Barren Wastes: The “Wastes” is a tract of desolate rock covering most of the southern shore of the Icy Sea, going inland for over 100 miles in the central portion. Tradition says that this area was laid waste in some magical calamity many centuries before the Invoked Devastation. Only moss and lichen grow here, with sparse grasses and stunted trees in sheltered locations. Cold winds blow incessantly across this dreary landscape.
A notable feature here are the Burning Cliffs, a huge region of broken slate covered with unquenchable fires and dense smoke. Some believe the area is fused to the Elemental Plane of Fire, as creatures native to that plane are known to dwell hereabouts. Farther east, remnants of the Rovers of the Barrens are encamped at Dogwind Bay.
Black Ice, Land of: At the far edge of the Flanaess is a seemingly endless landscape of blue-black ice, filling the northern horizon beyond the Burneal Forest and Blackmoor. The source of theses rolling fields of ebony ice has never been explained. On the Dramidj coast dwell the Baklunish Guryik folk; on the Icy Sea side are the Zeai, related to the Ice Barbarians.
Strange arctic monsters prowl this place, and the few humans living here fear to enter it without strong magical protection. These barbarians speak of evil spirits, black-hide trolls, and horrid wights in this realm. Only the blue bugbears that make their home in the dark lands seem to avoid the life-hating creatures that flourish here.
Just outside the Land of Black Ice, where it borders Blackmoor, legends place the infamous City of the Gods. Buildings of iron are said to tower there in a land of artificial balm and warmth, while the cold of winter prevails everywhere else. Other legends tell of a land farther north, on the far side of the Black Ice, where jungles abound and a hazy sun burns unmoving in the sky. Several expeditions were mounted to explore this realm, but no proof of the tales’ reality has ever been brought back to civilization.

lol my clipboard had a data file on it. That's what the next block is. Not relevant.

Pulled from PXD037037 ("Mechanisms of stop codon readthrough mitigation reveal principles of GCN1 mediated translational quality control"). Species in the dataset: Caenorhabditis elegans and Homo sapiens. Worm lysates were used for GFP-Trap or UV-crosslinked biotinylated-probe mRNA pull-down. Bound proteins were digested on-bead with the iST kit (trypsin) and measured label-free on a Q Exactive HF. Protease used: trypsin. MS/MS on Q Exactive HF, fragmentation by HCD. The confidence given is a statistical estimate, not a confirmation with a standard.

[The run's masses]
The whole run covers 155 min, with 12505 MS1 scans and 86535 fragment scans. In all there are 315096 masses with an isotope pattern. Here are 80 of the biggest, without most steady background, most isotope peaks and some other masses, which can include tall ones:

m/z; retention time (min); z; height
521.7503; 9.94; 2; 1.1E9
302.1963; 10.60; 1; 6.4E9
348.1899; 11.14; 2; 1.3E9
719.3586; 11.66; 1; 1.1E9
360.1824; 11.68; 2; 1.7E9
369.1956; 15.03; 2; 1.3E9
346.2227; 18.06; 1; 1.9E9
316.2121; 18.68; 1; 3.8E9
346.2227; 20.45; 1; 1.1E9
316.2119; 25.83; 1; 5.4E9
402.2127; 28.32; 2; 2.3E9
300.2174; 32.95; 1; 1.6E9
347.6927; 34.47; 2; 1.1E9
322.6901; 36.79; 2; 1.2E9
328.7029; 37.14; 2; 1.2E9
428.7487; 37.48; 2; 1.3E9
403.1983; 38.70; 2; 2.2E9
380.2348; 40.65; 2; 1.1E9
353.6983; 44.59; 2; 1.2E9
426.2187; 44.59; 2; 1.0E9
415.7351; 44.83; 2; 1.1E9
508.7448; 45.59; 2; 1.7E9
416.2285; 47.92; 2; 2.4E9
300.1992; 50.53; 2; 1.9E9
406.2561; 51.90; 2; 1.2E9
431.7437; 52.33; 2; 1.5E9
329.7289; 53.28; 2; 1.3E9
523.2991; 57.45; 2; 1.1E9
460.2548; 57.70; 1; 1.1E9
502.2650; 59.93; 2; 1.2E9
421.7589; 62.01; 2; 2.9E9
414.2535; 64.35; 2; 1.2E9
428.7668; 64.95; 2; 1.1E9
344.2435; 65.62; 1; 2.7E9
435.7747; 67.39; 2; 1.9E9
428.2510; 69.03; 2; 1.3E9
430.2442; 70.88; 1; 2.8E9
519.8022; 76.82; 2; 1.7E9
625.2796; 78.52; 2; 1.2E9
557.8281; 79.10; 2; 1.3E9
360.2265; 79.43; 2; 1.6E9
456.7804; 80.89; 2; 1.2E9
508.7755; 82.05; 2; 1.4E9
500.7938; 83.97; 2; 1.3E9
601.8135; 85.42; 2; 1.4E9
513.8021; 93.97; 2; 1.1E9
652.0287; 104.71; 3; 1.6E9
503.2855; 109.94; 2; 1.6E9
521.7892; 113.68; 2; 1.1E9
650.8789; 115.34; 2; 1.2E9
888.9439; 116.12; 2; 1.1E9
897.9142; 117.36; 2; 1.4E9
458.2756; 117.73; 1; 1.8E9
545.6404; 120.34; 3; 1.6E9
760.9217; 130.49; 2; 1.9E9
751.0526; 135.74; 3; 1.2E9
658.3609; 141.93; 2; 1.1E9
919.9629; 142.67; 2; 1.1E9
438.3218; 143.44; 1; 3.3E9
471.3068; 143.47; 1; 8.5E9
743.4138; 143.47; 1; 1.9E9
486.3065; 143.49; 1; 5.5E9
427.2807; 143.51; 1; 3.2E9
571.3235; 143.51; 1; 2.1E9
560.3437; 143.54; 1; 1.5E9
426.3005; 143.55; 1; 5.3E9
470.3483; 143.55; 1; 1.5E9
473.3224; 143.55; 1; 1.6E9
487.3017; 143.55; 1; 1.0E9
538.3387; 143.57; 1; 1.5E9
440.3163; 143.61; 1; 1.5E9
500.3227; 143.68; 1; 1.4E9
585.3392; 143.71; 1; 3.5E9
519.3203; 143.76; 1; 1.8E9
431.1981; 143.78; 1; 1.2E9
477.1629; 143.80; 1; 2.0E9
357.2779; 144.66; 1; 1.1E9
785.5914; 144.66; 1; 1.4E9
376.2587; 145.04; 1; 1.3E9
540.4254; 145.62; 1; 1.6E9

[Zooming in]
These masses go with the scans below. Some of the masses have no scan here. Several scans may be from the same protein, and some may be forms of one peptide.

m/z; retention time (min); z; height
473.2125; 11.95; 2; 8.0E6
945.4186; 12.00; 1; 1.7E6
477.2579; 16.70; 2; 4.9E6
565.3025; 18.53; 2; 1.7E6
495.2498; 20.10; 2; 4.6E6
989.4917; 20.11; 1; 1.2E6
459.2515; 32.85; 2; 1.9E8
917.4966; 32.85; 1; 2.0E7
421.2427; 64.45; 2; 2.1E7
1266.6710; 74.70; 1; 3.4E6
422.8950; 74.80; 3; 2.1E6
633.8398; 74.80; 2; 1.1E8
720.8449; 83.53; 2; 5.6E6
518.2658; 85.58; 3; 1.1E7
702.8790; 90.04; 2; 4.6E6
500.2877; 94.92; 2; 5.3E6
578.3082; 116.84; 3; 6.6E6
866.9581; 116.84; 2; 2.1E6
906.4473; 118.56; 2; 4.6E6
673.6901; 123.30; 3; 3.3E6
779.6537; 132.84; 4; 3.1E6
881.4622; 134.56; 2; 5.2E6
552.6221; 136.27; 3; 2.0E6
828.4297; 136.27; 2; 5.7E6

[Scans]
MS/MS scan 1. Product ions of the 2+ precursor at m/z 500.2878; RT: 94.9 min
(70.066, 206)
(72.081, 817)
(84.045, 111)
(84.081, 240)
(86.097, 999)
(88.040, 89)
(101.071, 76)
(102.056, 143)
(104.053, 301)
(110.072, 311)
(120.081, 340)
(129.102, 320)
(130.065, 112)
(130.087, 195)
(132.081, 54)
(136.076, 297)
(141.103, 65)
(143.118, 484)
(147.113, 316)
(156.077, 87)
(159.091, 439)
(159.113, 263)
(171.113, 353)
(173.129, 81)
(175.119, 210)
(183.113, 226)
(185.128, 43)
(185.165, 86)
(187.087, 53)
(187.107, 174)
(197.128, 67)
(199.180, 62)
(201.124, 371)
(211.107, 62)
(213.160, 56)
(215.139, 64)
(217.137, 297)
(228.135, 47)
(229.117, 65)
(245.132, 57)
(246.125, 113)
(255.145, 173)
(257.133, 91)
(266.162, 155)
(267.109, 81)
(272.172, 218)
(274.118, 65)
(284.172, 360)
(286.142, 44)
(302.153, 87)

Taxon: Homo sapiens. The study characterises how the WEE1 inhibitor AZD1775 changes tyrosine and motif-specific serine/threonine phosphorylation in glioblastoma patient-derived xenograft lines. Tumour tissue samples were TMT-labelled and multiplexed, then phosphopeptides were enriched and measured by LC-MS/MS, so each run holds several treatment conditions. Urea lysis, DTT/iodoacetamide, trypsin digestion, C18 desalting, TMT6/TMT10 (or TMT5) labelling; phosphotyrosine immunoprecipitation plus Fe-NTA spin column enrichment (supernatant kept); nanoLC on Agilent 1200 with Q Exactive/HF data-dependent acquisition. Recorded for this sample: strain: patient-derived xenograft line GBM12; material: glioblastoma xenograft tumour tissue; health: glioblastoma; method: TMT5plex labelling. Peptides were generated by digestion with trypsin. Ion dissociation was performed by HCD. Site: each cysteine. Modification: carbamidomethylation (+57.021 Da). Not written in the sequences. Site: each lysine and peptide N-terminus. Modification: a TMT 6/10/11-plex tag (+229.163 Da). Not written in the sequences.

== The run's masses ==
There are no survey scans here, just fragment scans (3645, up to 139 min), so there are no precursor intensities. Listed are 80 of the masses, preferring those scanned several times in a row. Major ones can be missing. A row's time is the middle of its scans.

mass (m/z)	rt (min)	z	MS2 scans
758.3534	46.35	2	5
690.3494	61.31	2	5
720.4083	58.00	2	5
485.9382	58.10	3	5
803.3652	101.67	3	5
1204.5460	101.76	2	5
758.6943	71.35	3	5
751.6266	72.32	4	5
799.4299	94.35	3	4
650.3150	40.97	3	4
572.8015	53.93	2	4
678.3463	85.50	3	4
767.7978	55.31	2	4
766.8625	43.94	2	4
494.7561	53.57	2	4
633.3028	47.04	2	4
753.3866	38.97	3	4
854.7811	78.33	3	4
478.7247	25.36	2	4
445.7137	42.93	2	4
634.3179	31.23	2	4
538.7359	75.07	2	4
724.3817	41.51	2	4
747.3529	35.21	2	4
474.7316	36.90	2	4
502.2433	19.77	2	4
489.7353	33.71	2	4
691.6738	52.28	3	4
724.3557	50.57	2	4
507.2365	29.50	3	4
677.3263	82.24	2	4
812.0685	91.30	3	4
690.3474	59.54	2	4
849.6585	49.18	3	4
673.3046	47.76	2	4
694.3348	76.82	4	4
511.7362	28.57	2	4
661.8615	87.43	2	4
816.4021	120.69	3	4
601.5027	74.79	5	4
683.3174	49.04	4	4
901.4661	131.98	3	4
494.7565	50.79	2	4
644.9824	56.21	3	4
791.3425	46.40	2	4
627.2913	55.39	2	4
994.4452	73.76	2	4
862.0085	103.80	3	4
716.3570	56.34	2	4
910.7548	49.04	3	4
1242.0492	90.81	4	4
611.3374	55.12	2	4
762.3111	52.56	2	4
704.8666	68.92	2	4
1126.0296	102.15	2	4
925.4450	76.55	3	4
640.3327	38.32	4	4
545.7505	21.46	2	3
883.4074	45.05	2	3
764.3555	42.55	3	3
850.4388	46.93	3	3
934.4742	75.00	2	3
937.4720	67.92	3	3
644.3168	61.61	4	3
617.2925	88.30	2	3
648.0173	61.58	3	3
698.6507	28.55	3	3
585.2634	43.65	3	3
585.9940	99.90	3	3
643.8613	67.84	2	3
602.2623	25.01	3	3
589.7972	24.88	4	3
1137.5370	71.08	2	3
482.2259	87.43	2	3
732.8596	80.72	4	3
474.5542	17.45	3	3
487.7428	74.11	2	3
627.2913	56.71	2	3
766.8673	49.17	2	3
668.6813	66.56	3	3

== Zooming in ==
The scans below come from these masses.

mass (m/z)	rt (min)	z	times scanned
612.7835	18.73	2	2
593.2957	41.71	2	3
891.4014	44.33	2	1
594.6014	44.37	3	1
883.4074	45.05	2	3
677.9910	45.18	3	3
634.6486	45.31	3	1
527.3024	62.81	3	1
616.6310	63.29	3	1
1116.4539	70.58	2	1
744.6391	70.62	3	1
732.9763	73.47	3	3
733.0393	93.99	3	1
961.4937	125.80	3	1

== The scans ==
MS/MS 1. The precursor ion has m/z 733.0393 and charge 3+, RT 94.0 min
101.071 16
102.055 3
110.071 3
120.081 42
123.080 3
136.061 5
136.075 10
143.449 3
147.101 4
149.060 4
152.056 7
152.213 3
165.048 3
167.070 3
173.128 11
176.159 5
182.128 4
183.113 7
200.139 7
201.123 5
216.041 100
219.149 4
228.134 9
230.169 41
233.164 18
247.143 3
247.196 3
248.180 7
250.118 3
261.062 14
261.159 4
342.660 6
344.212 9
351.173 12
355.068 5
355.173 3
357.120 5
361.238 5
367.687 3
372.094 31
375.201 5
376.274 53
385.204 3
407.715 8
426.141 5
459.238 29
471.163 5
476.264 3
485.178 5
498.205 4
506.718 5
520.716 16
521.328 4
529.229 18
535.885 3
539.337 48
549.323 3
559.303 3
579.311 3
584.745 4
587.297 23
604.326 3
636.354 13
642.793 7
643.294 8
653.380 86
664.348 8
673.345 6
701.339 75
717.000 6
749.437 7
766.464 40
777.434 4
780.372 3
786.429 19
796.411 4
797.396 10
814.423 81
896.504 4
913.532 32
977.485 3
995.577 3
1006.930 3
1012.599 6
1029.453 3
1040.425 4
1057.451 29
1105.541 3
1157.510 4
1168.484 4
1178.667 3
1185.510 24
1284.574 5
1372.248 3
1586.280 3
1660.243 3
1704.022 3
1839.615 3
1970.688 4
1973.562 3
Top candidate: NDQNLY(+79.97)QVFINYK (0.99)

Bright Desert: The origins of this wasteland are unknown, though it is thought a kingdom once lay here when the land was fertile, being utterly destroyed in some age-old disaster. Only nomad tribes wander the land now, at war with each other and other tribes in the Abbor-Alz. In the west is a neutral trade village and oasis, UlBakak, but travel here is fraught with danger. The pass to Hardby is controlled by the Tareg, an inbred clan of Suel who reached the desert centuries ago but could not escape it. Of late, the desert has become the home of the archmage Rary of Ket, and the desert’s Brass Hills are the center of his “Empire of the Bright Lands.”
Dry Steppes: West of the Crystalmist Mountains and the Ulsprue is an endless prairie called the Dry Steppes. The area was once fertile and blessed with abundant water, a veritable garden for the ancient Baklunish padishahs and sultans. The Invoked Devastation ruined the beauty of this land at the end of the Suel-Baklunish War one thousand years ago, and destroyed the empire that existed here. The nature of the steppe changes toward the central region, becoming more pleasant and rich. Large hordes of nomads, herd animals, and centaurs roam the area, migrating north in summer and returning south with the rains of winter. Little rain falls here, and rivers and lakes are few.
Details on the nomads are presented in the section on the Plains of the Paynims. Many nomadic Baklunish clans in the Dry Steppes are dervishes, devotees of mystical religious practices who defend their lands and beliefs by strength of arms. Their most powerful leader is called the Mahdi of the Steppes, a prophet and warrior. Dervishes in this region celebrate his divine insight, and others are well advised to do likewise if they wish to have the goodwill of these fanatics. Many nomads meet at the Stone Circles of Tovag Baragu (see Udrukankar, Lake)